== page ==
Updated from the original blog entry
The Anti-Candidate's Position on FREE SPEECH
Freedom of Speech is one of the greatest principles this country has ever espoused, no matter how much it may be abused. As unfortunate as it seems for sheer prurient titillation to claim the same protections as political discourse -- and as unfortunate as it is that political discourse has in places sunk to new lows, especially in the vile innuendoes and near-slanders that are shouted (virtually) from the keyboards of haters on the left and the right -- protecting the freedom of discourse is worth putting up with the other excesses.
As with so many things, we should go back from time to time to the source, and see if we can figure out what it really means. What does the First Amendment say on the subject of free speech?
Congress shall make no law ... abridging the freedom of speech or of the press.
That's it. The rest of the First Amendment deals with other freedoms.
Read it again: "Congress shall make no law ... abridging the freedom of speech or of the press."
Paraphrase it any way you like -- especially, substitute any synonym for "abridging" -- and think about what it says. And what it doesn't say.
It says that Congress is prohibited from making laws that limit freedom of speech. It doesn't say that Congress or the President or the Legislature has to protect you or me when we say (or write) things that other people find demeaning or disgusting. We are free to speak, and Congress cannot stop us; but others are free to react to our speech with speech of their own, and even to try to silence us. We are neither a lawyer nor a Constitutional expert, but we see nothing that guarantees anyone a platform for their speech; in other words, if they so choose, the owners of venues can deny us access based on the content of our speech.
(At least, when we were moderating our old web forum, we were happy to demand that any user we decide to ban find another venue for their speech.)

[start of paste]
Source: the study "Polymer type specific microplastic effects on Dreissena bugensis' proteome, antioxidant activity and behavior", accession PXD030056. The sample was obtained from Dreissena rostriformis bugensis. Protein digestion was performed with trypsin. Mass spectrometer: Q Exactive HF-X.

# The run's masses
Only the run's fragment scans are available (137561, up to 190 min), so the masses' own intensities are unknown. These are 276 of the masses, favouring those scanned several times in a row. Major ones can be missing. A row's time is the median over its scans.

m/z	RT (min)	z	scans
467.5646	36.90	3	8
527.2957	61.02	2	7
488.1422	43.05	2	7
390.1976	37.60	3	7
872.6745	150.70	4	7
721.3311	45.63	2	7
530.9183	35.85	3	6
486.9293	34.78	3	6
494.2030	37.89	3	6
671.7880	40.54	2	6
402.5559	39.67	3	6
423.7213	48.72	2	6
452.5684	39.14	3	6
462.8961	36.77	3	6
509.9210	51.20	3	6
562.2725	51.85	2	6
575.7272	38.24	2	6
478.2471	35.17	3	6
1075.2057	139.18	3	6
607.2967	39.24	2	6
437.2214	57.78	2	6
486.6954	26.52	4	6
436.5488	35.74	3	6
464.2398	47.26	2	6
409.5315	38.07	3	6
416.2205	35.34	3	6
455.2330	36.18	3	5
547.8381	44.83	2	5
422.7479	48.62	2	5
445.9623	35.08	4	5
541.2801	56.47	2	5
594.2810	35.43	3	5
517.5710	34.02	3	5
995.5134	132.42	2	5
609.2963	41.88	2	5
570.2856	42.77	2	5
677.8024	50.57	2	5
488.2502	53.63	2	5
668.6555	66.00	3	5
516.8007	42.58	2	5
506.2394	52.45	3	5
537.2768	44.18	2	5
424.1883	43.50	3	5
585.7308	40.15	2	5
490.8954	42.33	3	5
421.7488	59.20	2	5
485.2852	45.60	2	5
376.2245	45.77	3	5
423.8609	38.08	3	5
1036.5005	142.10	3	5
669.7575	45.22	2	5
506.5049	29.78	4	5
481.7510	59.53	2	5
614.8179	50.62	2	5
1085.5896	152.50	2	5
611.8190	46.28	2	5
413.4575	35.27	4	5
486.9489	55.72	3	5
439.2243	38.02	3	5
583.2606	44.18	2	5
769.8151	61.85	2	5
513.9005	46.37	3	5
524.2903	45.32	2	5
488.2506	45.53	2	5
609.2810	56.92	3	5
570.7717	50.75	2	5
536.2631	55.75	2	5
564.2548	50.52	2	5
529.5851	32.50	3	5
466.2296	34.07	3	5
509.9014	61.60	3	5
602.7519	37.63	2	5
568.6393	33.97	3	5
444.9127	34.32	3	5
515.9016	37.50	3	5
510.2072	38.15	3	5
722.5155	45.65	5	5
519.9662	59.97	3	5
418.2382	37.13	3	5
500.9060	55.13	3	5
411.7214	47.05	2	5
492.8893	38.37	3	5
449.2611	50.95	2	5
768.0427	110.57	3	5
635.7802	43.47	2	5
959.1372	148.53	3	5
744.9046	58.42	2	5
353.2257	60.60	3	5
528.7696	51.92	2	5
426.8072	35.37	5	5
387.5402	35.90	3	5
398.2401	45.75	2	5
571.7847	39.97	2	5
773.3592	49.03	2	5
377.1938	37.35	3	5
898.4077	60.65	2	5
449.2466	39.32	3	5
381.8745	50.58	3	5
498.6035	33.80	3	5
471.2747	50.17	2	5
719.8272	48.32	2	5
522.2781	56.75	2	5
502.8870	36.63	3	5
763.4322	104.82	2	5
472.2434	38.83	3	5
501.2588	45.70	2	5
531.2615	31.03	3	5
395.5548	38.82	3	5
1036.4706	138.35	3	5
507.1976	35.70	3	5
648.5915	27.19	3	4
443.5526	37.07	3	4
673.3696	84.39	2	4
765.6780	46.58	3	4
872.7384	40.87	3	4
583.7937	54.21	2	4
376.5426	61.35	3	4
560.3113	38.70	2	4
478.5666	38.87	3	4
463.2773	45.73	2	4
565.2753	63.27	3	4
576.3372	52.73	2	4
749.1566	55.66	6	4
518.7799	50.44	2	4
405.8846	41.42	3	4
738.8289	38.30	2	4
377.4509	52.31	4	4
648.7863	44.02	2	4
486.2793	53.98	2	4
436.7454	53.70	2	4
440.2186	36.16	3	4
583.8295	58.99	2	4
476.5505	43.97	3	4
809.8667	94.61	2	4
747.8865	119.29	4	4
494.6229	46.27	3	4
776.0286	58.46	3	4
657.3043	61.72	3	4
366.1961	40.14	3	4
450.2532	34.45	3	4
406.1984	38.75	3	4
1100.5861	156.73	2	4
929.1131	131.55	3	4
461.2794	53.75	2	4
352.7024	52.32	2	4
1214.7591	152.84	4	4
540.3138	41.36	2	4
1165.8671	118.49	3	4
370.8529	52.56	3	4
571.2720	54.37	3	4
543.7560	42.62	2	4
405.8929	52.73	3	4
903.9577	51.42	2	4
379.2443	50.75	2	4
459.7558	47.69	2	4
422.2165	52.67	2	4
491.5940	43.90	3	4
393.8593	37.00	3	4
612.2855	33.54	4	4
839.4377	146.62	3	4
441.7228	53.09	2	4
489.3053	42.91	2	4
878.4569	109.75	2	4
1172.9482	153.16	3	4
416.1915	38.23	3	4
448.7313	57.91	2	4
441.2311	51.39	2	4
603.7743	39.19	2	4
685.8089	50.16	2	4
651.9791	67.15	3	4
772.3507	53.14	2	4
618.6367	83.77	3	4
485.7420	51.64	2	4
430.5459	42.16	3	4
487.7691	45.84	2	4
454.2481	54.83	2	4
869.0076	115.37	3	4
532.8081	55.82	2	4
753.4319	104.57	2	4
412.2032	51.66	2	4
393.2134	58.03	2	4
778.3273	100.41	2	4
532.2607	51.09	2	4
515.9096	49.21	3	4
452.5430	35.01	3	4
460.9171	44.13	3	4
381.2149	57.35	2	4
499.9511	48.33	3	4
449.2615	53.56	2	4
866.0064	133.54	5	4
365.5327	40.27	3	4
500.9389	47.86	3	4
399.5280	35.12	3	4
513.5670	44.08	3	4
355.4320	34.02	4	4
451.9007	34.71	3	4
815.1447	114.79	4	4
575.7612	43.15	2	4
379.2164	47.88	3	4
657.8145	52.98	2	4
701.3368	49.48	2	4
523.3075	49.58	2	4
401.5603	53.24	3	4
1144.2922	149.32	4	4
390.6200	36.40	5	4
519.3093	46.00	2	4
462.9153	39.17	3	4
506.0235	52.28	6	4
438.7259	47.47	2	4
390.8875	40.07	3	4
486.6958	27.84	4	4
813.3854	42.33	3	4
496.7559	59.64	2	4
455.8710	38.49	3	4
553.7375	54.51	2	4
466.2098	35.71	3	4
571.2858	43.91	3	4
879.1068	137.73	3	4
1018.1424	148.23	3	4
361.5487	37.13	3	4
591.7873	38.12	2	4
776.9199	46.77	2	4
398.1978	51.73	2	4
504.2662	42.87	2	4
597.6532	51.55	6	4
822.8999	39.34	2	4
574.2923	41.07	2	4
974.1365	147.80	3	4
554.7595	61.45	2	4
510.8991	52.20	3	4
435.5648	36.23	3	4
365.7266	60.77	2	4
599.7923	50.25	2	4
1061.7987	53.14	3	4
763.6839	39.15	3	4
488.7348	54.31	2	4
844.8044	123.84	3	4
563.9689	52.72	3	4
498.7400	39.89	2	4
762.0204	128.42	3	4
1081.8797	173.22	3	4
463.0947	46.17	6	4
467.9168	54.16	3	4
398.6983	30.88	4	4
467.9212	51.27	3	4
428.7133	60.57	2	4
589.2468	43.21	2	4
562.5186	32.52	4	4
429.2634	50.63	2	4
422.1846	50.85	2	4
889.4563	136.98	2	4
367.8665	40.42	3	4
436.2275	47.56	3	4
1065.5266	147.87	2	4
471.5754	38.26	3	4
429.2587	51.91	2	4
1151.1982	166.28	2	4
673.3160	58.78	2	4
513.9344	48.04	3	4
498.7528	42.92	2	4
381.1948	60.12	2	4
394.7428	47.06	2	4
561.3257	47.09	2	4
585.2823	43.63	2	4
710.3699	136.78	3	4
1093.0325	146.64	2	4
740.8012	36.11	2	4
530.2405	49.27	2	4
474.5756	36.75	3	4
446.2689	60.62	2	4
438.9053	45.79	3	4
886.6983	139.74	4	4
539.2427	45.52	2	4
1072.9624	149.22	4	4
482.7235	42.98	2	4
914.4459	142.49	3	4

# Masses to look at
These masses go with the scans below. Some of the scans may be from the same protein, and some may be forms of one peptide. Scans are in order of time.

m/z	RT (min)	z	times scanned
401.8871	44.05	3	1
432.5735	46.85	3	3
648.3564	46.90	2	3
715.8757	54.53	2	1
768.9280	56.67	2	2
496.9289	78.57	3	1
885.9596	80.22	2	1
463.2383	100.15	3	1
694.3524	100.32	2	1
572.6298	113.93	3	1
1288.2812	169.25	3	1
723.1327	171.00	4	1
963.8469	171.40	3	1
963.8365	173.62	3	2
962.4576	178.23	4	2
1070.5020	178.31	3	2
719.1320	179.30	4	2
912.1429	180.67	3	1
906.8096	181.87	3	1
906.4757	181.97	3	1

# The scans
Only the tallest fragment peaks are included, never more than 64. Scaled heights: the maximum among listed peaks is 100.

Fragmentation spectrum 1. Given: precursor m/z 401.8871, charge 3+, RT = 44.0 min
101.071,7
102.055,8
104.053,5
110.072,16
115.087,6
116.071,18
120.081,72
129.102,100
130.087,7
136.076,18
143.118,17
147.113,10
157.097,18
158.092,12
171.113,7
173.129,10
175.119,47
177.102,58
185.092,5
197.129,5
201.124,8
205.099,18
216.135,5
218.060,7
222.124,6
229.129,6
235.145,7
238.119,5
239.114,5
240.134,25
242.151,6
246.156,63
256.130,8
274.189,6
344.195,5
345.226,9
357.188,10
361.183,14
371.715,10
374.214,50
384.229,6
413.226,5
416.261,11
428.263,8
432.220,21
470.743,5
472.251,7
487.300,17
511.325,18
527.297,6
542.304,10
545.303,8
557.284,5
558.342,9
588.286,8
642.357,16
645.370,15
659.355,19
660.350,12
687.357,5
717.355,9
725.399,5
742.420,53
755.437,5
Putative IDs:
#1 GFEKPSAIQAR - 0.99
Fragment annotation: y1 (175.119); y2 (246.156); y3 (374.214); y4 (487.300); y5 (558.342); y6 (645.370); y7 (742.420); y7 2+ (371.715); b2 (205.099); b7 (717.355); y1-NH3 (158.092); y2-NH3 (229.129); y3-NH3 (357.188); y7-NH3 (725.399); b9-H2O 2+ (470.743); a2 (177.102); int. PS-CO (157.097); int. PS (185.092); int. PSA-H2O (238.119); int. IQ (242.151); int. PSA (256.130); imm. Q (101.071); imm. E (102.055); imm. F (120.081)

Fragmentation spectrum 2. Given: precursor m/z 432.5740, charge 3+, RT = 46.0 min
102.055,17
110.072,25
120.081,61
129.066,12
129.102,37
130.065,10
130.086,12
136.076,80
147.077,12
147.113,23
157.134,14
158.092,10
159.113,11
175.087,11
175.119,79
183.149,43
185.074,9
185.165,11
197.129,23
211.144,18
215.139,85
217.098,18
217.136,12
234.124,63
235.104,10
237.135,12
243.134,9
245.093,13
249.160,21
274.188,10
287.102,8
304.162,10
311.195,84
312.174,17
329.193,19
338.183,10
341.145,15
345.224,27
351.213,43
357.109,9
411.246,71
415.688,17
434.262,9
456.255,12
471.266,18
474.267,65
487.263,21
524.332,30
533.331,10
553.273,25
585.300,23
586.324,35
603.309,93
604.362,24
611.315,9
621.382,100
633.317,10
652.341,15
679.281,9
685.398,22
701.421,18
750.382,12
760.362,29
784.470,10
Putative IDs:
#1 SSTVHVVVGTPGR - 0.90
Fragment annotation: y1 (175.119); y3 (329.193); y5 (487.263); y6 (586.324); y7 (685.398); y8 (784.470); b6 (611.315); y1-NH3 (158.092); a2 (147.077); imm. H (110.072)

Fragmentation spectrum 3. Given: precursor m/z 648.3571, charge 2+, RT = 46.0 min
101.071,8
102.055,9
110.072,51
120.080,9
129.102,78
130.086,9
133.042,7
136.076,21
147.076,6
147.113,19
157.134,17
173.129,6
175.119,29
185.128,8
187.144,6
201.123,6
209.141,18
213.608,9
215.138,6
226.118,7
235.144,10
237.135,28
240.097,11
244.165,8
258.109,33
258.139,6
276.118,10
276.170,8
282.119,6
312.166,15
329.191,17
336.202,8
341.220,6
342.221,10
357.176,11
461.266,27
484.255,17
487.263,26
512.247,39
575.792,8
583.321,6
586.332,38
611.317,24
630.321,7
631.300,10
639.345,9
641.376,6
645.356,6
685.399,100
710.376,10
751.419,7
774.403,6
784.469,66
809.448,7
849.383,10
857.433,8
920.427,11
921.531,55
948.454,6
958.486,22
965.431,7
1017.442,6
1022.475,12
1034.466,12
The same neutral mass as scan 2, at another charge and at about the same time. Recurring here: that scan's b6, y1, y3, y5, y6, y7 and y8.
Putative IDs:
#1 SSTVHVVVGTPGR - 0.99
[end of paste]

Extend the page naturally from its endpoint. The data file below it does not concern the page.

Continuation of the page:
Going a little further, nowhere in the Constitution does it guarantee that free speech will be easy speech -- and recent speech-related violence has proved that it is not. The Danes found that out with respect to the controversial cartoons of Mohammed, yet they (and the Brits) recently agreed to publish a book about the third of the Prophet's nine wives -- after a U.S. publisher dropped it out of fear of Islamist reprisals. The U.S. publisher was within their rights to drop the book (though it would seem to constitute a breach of contract), but their choice will never be held up as courageous. We like the Danes even more than we did before.
You can read more about the whole Mohammed book thing in "Jewel of Medina: Anatomy of a Ruckus," a recent article by by Carlin Romano. But long before that case erupted Representative Peter Hoekstra, Ranking Republican on the House Permanent Select Committee on Intelligence, wrote a terrific op-ed entitled "Islam and Free Speech." In it, he wrote:
... free speech is a fundamental right that is the foundation of modern society. Western governments and media outlets cannot allow themselves to be bullied into giving up this precious right due to threats of violence. We must not fool ourselves into believing that we can appease the radical jihadist movement by allowing them to set up parallel societies and separate legal systems, or by granting them special protection from criticism.
A central premise of the American experiment are these words from the Declaration of Independence: "All men are created equal, that they are endowed by their Creator with certain unalienable Rights, that among these are Life, Liberty and the pursuit of Happiness." There are similar statements in the U.S. Constitution, British Common Law, the Napoleonic Code and the U.N. Declaration of Human Rights. As a result, hundreds of millions in the U.S. and around the world enjoy freedom of speech, freedom of assembly, freedom of religion and many other rights.
These liberties have been won through centuries of debate, conflict and bloodshed. Radical jihadists want to sacrifice all we have learned by returning to a primitive and intolerant world. While modern society invites such radicals to peacefully exercise their faith, we cannot and will not sacrifice our fundamental freedoms.
Amen to that.